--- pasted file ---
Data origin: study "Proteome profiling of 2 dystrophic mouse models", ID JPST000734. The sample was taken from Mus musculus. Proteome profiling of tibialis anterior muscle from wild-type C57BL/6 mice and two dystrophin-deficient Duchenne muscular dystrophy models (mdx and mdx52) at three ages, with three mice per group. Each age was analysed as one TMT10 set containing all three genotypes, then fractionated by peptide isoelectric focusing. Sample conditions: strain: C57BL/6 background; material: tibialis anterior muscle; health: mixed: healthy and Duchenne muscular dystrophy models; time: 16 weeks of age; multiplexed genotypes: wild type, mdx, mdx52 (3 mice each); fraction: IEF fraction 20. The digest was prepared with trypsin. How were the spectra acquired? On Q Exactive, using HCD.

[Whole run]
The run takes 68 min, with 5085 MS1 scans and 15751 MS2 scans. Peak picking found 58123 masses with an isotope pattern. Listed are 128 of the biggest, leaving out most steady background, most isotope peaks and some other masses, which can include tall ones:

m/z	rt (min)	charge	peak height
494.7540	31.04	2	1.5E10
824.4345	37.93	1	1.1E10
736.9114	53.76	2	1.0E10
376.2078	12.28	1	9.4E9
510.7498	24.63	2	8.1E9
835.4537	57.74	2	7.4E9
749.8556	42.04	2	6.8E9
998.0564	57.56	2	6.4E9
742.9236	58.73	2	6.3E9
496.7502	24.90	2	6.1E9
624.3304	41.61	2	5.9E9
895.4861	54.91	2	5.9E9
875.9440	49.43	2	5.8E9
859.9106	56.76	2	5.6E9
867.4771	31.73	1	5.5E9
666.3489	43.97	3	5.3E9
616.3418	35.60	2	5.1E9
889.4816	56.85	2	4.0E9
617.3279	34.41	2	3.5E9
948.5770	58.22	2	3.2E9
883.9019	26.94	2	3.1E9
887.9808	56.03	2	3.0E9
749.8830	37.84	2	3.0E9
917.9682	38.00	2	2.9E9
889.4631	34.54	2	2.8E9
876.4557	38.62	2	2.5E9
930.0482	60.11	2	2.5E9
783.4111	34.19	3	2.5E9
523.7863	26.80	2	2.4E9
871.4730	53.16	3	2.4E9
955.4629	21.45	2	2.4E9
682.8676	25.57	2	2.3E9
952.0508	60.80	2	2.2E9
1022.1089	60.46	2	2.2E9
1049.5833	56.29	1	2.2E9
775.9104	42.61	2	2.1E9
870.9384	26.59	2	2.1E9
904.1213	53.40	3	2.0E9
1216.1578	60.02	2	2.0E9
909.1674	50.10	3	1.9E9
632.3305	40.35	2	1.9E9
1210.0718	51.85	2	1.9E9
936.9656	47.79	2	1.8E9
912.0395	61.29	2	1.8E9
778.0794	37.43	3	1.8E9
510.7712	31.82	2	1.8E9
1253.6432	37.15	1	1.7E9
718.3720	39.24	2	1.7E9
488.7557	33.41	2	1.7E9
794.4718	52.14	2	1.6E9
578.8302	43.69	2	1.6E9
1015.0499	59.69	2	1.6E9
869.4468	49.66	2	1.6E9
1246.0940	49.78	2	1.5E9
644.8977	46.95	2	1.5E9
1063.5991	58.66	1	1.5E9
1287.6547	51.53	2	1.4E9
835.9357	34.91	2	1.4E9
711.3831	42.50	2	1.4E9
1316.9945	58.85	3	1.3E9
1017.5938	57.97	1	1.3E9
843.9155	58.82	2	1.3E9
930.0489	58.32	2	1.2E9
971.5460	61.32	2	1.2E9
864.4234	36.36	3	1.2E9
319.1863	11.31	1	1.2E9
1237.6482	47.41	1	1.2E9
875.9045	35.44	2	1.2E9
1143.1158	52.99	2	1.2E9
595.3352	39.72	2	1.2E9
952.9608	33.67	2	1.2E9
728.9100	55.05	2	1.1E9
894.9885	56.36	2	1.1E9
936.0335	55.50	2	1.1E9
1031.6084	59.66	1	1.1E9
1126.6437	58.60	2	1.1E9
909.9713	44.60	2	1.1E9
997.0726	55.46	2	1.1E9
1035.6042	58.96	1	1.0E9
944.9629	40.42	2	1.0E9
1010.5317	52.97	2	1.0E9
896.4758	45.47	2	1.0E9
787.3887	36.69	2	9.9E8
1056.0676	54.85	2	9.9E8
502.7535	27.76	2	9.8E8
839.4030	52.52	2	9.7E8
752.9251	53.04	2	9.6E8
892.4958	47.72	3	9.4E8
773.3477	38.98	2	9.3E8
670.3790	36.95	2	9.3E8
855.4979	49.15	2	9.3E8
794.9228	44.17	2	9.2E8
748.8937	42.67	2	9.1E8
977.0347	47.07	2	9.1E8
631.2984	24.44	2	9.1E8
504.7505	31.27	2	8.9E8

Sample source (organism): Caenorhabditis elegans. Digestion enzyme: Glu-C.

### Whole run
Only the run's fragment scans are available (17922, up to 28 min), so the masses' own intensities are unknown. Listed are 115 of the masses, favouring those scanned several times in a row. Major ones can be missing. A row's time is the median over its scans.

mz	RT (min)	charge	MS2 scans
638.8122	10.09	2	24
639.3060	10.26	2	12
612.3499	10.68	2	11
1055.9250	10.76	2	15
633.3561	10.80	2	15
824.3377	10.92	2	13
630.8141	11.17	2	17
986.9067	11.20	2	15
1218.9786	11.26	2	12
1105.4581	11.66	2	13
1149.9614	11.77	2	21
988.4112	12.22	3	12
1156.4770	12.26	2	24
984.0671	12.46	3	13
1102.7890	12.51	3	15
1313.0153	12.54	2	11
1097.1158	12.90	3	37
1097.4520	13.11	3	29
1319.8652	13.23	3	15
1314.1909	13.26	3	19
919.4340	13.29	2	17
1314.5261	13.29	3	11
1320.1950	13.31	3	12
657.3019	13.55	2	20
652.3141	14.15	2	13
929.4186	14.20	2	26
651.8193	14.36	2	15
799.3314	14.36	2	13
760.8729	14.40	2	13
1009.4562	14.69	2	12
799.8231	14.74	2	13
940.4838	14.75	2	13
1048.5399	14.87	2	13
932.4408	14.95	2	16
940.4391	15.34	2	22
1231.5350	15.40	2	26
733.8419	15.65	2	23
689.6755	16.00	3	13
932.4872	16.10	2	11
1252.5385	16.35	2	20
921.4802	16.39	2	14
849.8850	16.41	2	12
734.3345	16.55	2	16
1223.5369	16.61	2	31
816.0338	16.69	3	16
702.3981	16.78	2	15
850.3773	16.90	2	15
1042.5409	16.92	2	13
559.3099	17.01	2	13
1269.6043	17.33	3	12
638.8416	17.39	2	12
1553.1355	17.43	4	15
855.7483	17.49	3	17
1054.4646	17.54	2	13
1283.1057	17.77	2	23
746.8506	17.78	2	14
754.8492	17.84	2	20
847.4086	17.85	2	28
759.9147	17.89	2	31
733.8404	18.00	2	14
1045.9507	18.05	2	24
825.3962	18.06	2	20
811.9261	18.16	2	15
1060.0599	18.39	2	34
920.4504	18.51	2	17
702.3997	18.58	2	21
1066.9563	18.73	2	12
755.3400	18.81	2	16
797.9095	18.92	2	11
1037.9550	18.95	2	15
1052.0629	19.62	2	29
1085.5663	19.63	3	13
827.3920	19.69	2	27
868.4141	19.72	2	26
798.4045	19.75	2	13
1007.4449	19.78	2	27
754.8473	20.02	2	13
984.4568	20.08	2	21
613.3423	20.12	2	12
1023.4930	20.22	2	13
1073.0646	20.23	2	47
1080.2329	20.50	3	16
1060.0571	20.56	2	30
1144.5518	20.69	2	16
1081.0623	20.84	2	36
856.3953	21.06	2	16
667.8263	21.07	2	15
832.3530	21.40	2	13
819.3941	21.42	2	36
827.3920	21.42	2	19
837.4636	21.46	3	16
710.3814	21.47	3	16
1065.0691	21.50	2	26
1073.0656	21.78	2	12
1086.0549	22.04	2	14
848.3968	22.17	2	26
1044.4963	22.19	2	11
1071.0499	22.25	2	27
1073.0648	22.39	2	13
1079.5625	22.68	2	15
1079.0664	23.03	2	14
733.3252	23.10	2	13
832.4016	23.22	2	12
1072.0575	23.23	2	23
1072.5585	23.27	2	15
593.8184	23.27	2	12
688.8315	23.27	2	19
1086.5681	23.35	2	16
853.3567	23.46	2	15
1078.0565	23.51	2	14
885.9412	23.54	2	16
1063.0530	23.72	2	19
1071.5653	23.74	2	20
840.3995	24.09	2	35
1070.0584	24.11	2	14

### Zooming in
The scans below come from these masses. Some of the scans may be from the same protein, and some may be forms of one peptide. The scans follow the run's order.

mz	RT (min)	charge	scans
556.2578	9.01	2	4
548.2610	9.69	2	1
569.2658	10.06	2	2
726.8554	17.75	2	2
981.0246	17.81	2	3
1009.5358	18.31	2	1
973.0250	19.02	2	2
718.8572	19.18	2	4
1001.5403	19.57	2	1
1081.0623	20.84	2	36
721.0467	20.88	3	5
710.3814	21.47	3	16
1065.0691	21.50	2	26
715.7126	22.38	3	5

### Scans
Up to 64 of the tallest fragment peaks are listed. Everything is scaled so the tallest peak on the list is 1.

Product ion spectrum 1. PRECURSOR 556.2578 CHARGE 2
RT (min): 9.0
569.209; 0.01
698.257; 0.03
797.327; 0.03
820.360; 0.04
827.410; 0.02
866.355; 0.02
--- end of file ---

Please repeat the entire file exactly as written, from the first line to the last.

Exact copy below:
Data origin: study "Proteome profiling of 2 dystrophic mouse models", ID JPST000734. The sample was taken from Mus musculus. Proteome profiling of tibialis anterior muscle from wild-type C57BL/6 mice and two dystrophin-deficient Duchenne muscular dystrophy models (mdx and mdx52) at three ages, with three mice per group. Each age was analysed as one TMT10 set containing all three genotypes, then fractionated by peptide isoelectric focusing. Sample conditions: strain: C57BL/6 background; material: tibialis anterior muscle; health: mixed: healthy and Duchenne muscular dystrophy models; time: 16 weeks of age; multiplexed genotypes: wild type, mdx, mdx52 (3 mice each); fraction: IEF fraction 20. The digest was prepared with trypsin. How were the spectra acquired? On Q Exactive, using HCD.

[Whole run]
The run takes 68 min, with 5085 MS1 scans and 15751 MS2 scans. Peak picking found 58123 masses with an isotope pattern. Listed are 128 of the biggest, leaving out most steady background, most isotope peaks and some other masses, which can include tall ones:

m/z	rt (min)	charge	peak height
494.7540	31.04	2	1.5E10
824.4345	37.93	1	1.1E10
736.9114	53.76	2	1.0E10
376.2078	12.28	1	9.4E9
510.7498	24.63	2	8.1E9
835.4537	57.74	2	7.4E9
749.8556	42.04	2	6.8E9
998.0564	57.56	2	6.4E9
742.9236	58.73	2	6.3E9
496.7502	24.90	2	6.1E9
624.3304	41.61	2	5.9E9
895.4861	54.91	2	5.9E9
875.9440	49.43	2	5.8E9
859.9106	56.76	2	5.6E9
867.4771	31.73	1	5.5E9
666.3489	43.97	3	5.3E9
616.3418	35.60	2	5.1E9
889.4816	56.85	2	4.0E9
617.3279	34.41	2	3.5E9
948.5770	58.22	2	3.2E9
883.9019	26.94	2	3.1E9
887.9808	56.03	2	3.0E9
749.8830	37.84	2	3.0E9
917.9682	38.00	2	2.9E9
889.4631	34.54	2	2.8E9
876.4557	38.62	2	2.5E9
930.0482	60.11	2	2.5E9
783.4111	34.19	3	2.5E9
523.7863	26.80	2	2.4E9
871.4730	53.16	3	2.4E9
955.4629	21.45	2	2.4E9
682.8676	25.57	2	2.3E9
952.0508	60.80	2	2.2E9
1022.1089	60.46	2	2.2E9
1049.5833	56.29	1	2.2E9
775.9104	42.61	2	2.1E9
870.9384	26.59	2	2.1E9
904.1213	53.40	3	2.0E9
1216.1578	60.02	2	2.0E9
909.1674	50.10	3	1.9E9
632.3305	40.35	2	1.9E9
1210.0718	51.85	2	1.9E9
936.9656	47.79	2	1.8E9
912.0395	61.29	2	1.8E9
778.0794	37.43	3	1.8E9
510.7712	31.82	2	1.8E9
1253.6432	37.15	1	1.7E9
718.3720	39.24	2	1.7E9
488.7557	33.41	2	1.7E9
794.4718	52.14	2	1.6E9
578.8302	43.69	2	1.6E9
1015.0499	59.69	2	1.6E9
869.4468	49.66	2	1.6E9
1246.0940	49.78	2	1.5E9
644.8977	46.95	2	1.5E9
1063.5991	58.66	1	1.5E9
1287.6547	51.53	2	1.4E9
835.9357	34.91	2	1.4E9
711.3831	42.50	2	1.4E9
1316.9945	58.85	3	1.3E9
1017.5938	57.97	1	1.3E9
843.9155	58.82	2	1.3E9
930.0489	58.32	2	1.2E9
971.5460	61.32	2	1.2E9
864.4234	36.36	3	1.2E9
319.1863	11.31	1	1.2E9
1237.6482	47.41	1	1.2E9
875.9045	35.44	2	1.2E9
1143.1158	52.99	2	1.2E9
595.3352	39.72	2	1.2E9
952.9608	33.67	2	1.2E9
728.9100	55.05	2	1.1E9
894.9885	56.36	2	1.1E9
936.0335	55.50	2	1.1E9
1031.6084	59.66	1	1.1E9
1126.6437	58.60	2	1.1E9
909.9713	44.60	2	1.1E9
997.0726	55.46	2	1.1E9
1035.6042	58.96	1	1.0E9
944.9629	40.42	2	1.0E9
1010.5317	52.97	2	1.0E9
896.4758	45.47	2	1.0E9
787.3887	36.69	2	9.9E8
1056.0676	54.85	2	9.9E8
502.7535	27.76	2	9.8E8
839.4030	52.52	2	9.7E8
752.9251	53.04	2	9.6E8
892.4958	47.72	3	9.4E8
773.3477	38.98	2	9.3E8
670.3790	36.95	2	9.3E8
855.4979	49.15	2	9.3E8
794.9228	44.17	2	9.2E8
748.8937	42.67	2	9.1E8
977.0347	47.07	2	9.1E8
631.2984	24.44	2	9.1E8
504.7505	31.27	2	8.9E8

Sample source (organism): Caenorhabditis elegans. Digestion enzyme: Glu-C.

### Whole run
Only the run's fragment scans are available (17922, up to 28 min), so the masses' own intensities are unknown. Listed are 115 of the masses, favouring those scanned several times in a row. Major ones can be missing. A row's time is the median over its scans.

mz	RT (min)	charge	MS2 scans
638.8122	10.09	2	24
639.3060	10.26	2	12
612.3499	10.68	2	11
1055.9250	10.76	2	15
633.3561	10.80	2	15
824.3377	10.92	2	13
630.8141	11.17	2	17
986.9067	11.20	2	15
1218.9786	11.26	2	12
1105.4581	11.66	2	13
1149.9614	11.77	2	21
988.4112	12.22	3	12
1156.4770	12.26	2	24
984.0671	12.46	3	13
1102.7890	12.51	3	15
1313.0153	12.54	2	11
1097.1158	12.90	3	37
1097.4520	13.11	3	29
1319.8652	13.23	3	15
1314.1909	13.26	3	19
919.4340	13.29	2	17
1314.5261	13.29	3	11
1320.1950	13.31	3	12
657.3019	13.55	2	20
652.3141	14.15	2	13
929.4186	14.20	2	26
651.8193	14.36	2	15
799.3314	14.36	2	13
760.8729	14.40	2	13
1009.4562	14.69	2	12
799.8231	14.74	2	13
940.4838	14.75	2	13
1048.5399	14.87	2	13
932.4408	14.95	2	16
940.4391	15.34	2	22
1231.5350	15.40	2	26
733.8419	15.65	2	23
689.6755	16.00	3	13
932.4872	16.10	2	11
1252.5385	16.35	2	20
921.4802	16.39	2	14
849.8850	16.41	2	12
734.3345	16.55	2	16
1223.5369	16.61	2	31
816.0338	16.69	3	16
702.3981	16.78	2	15
850.3773	16.90	2	15
1042.5409	16.92	2	13
559.3099	17.01	2	13
1269.6043	17.33	3	12
638.8416	17.39	2	12
1553.1355	17.43	4	15
855.7483	17.49	3	17
1054.4646	17.54	2	13
1283.1057	17.77	2	23
746.8506	17.78	2	14
754.8492	17.84	2	20
847.4086	17.85	2	28
759.9147	17.89	2	31
733.8404	18.00	2	14
1045.9507	18.05	2	24
825.3962	18.06	2	20
811.9261	18.16	2	15
1060.0599	18.39	2	34
920.4504	18.51	2	17
702.3997	18.58	2	21
1066.9563	18.73	2	12
755.3400	18.81	2	16
797.9095	18.92	2	11
1037.9550	18.95	2	15
1052.0629	19.62	2	29
1085.5663	19.63	3	13
827.3920	19.69	2	27
868.4141	19.72	2	26
798.4045	19.75	2	13
1007.4449	19.78	2	27
754.8473	20.02	2	13
984.4568	20.08	2	21
613.3423	20.12	2	12
1023.4930	20.22	2	13
1073.0646	20.23	2	47
1080.2329	20.50	3	16
1060.0571	20.56	2	30
1144.5518	20.69	2	16
1081.0623	20.84	2	36
856.3953	21.06	2	16
667.8263	21.07	2	15
832.3530	21.40	2	13
819.3941	21.42	2	36
827.3920	21.42	2	19
837.4636	21.46	3	16
710.3814	21.47	3	16
1065.0691	21.50	2	26
1073.0656	21.78	2	12
1086.0549	22.04	2	14
848.3968	22.17	2	26
1044.4963	22.19	2	11
1071.0499	22.25	2	27
1073.0648	22.39	2	13
1079.5625	22.68	2	15
1079.0664	23.03	2	14
733.3252	23.10	2	13
832.4016	23.22	2	12
1072.0575	23.23	2	23
1072.5585	23.27	2	15
593.8184	23.27	2	12
688.8315	23.27	2	19
1086.5681	23.35	2	16
853.3567	23.46	2	15
1078.0565	23.51	2	14
885.9412	23.54	2	16
1063.0530	23.72	2	19
1071.5653	23.74	2	20
840.3995	24.09	2	35
1070.0584	24.11	2	14

### Zooming in
The scans below come from these masses. Some of the scans may be from the same protein, and some may be forms of one peptide. The scans follow the run's order.

mz	RT (min)	charge	scans
556.2578	9.01	2	4
548.2610	9.69	2	1
569.2658	10.06	2	2
726.8554	17.75	2	2
981.0246	17.81	2	3
1009.5358	18.31	2	1
973.0250	19.02	2	2
718.8572	19.18	2	4
1001.5403	19.57	2	1
1081.0623	20.84	2	36
721.0467	20.88	3	5
710.3814	21.47	3	16
1065.0691	21.50	2	26
715.7126	22.38	3	5

### Scans
Up to 64 of the tallest fragment peaks are listed. Everything is scaled so the tallest peak on the list is 1.

Product ion spectrum 1. PRECURSOR 556.2578 CHARGE 2
RT (min): 9.0
569.209; 0.01
698.257; 0.03
797.327; 0.03
820.360; 0.04
827.410; 0.02
866.355; 0.02